Art Papers (Sep – Oct, 2012)
Abbas Akhavan’s installation Beacon transforms the cavernous Darling Foundry into a slowly breathing, giant organism (March 15 to May 27, 2012). Lying prone on the floor is an undulating yellow “envelope,” a hot-air balloon alternately inflating to press itself against the brick walls, and deflating to form a flaccid pool of color. It rises up with a promise only to be cut off of its air supply and fall down to the floor repeatedly (Envelope, 2012).
This yellow sun of sorts is guarded by a pair of sculptural gate-keepers, two lions, albeit at the edge of life themselves. One is a mixed-media replica of the partly demolished and deeply symbolic Stone Lion of Hamadan (Mortar, 2012). Hamadan, which dates back to the 7th century BCE, was conquered repeatedly and in 931 CE the ruling dynasty ordered the destruction of the lion gates. They were dethroned and dismembered. In 1949 one of the ruins was raised again but there is no trace of the counterpart it was thought to once have.
Akhavan transports the lion to Montreal by way of mimesis and reunites it with its lost sibling, here figured as a stack of sand bags (Like a bat afraid of its own shadow, 2012). While the former is sensuous and inviting of touch, with a supple spine, wavy mane, and numerous fist-sized dells made from centuries of ritual use, the latter is obstructive, like a barricade or gun shelter. They look in opposite directions as though their clocks were out of synch.
The two sculptures, together with the rising and falling envelope of air, establish a strong visual relationship. Beacon brings to mind cycles of destruction and perseverance, war, nature, Mars and Eros. These layers of meaning are intrinsic to the work, deftly embedded by Akhavan’s choice of material. Yet they seem tangential, as though an attempt at diegesis would compromise the physical empathy the installation elicits, the melancholic sense of its efforted breath and tired organs in states of decay and atrophy.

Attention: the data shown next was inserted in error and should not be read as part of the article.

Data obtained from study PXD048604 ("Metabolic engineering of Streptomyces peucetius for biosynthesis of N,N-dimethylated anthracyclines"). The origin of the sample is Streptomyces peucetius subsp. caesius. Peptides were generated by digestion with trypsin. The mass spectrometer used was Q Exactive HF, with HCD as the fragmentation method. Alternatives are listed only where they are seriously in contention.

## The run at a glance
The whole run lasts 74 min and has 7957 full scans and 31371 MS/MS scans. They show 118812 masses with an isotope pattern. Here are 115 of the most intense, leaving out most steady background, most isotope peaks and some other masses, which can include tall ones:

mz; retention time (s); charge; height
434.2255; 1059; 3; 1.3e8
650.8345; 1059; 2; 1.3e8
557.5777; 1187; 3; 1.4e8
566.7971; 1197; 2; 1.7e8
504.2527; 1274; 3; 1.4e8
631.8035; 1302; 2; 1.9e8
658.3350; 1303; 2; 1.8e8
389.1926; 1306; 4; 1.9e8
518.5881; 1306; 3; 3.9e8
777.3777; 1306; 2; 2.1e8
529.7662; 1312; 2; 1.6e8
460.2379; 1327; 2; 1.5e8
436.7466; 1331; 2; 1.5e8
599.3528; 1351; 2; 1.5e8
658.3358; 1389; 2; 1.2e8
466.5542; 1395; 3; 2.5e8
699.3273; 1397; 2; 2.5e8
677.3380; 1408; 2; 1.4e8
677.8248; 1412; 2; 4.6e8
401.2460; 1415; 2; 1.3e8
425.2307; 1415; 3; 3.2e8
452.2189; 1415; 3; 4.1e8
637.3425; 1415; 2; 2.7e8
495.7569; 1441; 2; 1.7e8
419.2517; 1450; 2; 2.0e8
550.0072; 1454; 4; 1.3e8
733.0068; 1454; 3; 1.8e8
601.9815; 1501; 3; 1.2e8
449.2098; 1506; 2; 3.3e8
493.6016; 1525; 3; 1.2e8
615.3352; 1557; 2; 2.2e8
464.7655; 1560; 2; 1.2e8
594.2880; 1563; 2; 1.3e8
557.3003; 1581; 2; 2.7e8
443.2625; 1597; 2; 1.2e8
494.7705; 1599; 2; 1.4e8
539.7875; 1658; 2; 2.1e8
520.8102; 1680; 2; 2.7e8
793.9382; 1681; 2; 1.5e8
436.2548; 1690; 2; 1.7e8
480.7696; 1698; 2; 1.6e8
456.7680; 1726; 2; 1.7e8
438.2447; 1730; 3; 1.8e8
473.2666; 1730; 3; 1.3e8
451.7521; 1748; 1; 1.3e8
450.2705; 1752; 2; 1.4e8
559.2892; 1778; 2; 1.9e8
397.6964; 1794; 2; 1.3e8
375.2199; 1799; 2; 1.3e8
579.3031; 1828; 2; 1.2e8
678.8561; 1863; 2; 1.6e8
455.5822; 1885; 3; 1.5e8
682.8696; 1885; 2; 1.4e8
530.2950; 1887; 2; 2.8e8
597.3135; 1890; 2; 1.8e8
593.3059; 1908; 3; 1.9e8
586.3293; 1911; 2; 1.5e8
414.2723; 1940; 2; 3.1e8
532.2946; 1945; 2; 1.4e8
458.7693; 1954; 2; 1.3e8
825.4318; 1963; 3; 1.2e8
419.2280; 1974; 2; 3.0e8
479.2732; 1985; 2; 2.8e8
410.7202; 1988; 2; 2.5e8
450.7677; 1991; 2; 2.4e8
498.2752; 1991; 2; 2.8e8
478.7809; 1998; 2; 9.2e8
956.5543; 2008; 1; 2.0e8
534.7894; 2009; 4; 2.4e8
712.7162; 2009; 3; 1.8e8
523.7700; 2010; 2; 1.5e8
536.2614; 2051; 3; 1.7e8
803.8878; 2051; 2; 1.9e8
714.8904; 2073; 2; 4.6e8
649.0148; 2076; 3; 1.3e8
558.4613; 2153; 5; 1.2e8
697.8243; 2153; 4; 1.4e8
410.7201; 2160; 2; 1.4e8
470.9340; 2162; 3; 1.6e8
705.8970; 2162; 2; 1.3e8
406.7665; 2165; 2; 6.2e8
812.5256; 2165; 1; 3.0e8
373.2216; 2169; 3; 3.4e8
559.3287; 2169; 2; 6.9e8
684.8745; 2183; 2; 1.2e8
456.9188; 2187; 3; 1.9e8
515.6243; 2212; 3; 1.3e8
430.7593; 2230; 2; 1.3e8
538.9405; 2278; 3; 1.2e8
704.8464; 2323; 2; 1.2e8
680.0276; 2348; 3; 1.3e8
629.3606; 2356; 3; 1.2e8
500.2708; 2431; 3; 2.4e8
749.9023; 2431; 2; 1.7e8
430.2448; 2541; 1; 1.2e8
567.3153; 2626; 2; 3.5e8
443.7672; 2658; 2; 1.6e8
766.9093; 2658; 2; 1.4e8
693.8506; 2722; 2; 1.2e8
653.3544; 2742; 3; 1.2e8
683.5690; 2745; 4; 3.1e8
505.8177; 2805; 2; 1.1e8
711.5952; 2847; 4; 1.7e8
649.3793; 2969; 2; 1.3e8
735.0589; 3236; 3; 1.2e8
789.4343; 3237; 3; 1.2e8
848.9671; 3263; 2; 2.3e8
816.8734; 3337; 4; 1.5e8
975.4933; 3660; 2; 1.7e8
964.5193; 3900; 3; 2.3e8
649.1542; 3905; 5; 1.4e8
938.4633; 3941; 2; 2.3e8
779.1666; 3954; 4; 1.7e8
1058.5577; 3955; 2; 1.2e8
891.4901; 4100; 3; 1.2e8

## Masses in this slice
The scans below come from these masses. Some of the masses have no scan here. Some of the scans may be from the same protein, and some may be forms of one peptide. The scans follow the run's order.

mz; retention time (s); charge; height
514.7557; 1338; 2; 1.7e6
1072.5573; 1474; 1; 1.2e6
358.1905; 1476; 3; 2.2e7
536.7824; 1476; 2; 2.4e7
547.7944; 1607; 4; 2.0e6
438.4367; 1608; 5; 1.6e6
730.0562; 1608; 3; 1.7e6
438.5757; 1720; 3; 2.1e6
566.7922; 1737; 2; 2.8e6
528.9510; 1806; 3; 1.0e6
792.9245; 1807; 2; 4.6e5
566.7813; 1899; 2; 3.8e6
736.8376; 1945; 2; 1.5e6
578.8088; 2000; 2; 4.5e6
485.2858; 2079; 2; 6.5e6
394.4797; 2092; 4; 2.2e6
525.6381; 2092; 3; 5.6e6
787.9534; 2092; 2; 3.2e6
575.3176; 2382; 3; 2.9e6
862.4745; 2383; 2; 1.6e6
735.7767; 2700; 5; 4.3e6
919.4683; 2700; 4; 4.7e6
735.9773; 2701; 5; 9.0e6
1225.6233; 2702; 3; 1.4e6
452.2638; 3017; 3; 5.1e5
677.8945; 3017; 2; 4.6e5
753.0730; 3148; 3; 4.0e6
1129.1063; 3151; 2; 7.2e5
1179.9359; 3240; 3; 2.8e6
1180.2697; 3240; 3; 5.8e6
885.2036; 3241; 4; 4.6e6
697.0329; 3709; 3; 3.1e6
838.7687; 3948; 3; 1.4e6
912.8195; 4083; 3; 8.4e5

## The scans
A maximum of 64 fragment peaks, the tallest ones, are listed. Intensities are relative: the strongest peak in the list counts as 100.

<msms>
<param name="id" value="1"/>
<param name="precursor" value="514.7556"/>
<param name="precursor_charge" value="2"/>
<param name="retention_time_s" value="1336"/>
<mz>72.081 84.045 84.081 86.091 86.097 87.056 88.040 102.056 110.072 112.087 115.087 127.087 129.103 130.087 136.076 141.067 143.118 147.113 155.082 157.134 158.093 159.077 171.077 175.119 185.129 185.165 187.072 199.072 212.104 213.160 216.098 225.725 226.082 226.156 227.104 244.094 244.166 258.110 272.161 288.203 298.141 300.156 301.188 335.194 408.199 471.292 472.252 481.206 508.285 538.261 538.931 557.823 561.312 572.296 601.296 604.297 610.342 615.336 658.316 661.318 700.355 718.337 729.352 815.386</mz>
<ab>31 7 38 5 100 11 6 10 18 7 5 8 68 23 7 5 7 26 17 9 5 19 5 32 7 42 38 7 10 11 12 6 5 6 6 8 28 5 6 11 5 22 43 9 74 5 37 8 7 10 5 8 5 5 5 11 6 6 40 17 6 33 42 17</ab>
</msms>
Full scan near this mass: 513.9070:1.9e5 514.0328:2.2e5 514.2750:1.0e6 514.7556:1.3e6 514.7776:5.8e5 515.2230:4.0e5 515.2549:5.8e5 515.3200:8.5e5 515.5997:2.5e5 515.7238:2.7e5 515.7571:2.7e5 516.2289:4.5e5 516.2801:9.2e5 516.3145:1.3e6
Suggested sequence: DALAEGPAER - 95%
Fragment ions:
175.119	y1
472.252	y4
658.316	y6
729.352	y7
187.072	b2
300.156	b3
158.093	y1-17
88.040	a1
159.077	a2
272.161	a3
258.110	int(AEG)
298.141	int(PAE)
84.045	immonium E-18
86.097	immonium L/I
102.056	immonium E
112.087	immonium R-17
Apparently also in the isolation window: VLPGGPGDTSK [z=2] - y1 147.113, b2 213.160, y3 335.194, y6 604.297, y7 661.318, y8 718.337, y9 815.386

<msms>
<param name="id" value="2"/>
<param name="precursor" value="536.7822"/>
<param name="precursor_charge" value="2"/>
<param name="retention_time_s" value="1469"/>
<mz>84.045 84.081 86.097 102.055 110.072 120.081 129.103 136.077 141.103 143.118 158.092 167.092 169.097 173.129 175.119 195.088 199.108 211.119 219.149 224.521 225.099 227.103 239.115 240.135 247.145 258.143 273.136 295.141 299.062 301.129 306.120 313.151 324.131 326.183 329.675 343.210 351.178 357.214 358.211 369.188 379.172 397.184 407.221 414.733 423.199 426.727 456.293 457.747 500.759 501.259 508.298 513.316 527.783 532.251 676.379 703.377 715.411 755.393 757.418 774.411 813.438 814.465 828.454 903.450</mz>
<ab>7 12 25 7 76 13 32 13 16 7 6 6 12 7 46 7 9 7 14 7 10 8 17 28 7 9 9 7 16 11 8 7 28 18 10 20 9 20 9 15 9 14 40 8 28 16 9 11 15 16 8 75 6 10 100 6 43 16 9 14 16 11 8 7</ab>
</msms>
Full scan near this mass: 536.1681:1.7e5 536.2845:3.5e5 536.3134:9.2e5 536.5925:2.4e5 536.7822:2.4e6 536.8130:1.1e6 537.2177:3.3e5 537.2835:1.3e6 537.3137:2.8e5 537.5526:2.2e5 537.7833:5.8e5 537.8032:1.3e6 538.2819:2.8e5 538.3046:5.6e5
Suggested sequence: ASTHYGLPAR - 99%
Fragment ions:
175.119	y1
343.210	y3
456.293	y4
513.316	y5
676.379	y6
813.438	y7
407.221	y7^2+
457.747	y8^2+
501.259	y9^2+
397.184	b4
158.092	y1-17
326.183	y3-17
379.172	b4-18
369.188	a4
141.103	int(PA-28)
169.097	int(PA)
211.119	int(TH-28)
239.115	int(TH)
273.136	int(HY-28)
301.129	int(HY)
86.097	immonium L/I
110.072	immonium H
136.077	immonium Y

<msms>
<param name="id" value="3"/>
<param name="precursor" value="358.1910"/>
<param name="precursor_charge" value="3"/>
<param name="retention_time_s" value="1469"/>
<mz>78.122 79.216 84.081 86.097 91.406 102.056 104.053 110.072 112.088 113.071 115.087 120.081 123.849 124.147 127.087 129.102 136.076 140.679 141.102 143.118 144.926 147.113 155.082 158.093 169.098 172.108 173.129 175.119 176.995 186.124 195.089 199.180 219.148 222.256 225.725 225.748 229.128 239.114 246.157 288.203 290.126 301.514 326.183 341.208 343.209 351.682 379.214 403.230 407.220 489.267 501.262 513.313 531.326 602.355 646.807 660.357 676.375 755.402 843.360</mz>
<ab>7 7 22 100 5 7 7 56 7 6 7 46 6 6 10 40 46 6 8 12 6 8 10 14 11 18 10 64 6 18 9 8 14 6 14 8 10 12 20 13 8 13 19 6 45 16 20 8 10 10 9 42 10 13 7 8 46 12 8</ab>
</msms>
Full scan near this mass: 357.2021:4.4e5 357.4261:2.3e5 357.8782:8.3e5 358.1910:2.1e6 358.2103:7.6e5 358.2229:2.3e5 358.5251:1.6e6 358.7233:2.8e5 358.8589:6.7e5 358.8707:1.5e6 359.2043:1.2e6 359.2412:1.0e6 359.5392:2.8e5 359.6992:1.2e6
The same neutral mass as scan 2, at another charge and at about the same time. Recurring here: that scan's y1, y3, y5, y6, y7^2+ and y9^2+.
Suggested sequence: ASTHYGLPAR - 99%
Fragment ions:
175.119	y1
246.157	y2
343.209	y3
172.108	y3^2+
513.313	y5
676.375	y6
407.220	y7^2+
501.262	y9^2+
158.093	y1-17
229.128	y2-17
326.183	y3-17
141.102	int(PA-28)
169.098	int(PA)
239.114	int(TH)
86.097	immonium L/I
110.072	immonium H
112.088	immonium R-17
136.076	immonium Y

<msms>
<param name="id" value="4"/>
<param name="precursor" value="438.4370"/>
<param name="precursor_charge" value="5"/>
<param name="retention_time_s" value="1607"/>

“I have an iconoclastic relationship to making work. I don’t like creating new images or figuration,” states Akhavan, who would like his artwork to be experienced as though it were just happened upon unexpectedly. Its definition, operation and economy as “art” is subsequent to its discovery in the world of things among other things. When situated outdoors, this interpretive delay is easier to initiate, as in the audio recording of the bird songs Akhavan played outside the Vancouver Art Gallery (Landscape: For the Birds, 2009). But even within the context of a gallery, Akhavan succeeds in slowing down the influx of interpretive tools by deliberately withholding a clear message. This momentary pause in the process of signification allows the material reality of the installation to appear like a semiotically unmanageable monstrosity.
The distinction that Gérard Genette makes between an artwork’s immanence (its physical presence) and its transcendence (the experience it induces) is useful when thinking through Akhavan’s installation. Like the stone lion of Hamadan, the usage and symbolic value of which varied with every new conquest since Alexander the Great, an artwork’s significance is mutable – it exceeds its immanence over time and space, through displacement, replication and adaptation, for example. This “excess” is the “work” that an artwork accomplishes and cannot be separated from it. In the case of Beacon, it is as if the immanent and transcendent parts of the artwork operate in tandem, rendering the installation mute, then almost magical, battered and broken, and then heroic.
On the roof of the foundry Akhavan installed a large plywood stencil that casts a legible shadow on the facing brick wall at sunset (6:58/8:32, 2012). It reads “second nature.” Herein lay all the dualities Beacon mobilizes: rise/fall, absence/presence, nature/culture, original/copy, empty/full, immanence/transcendence.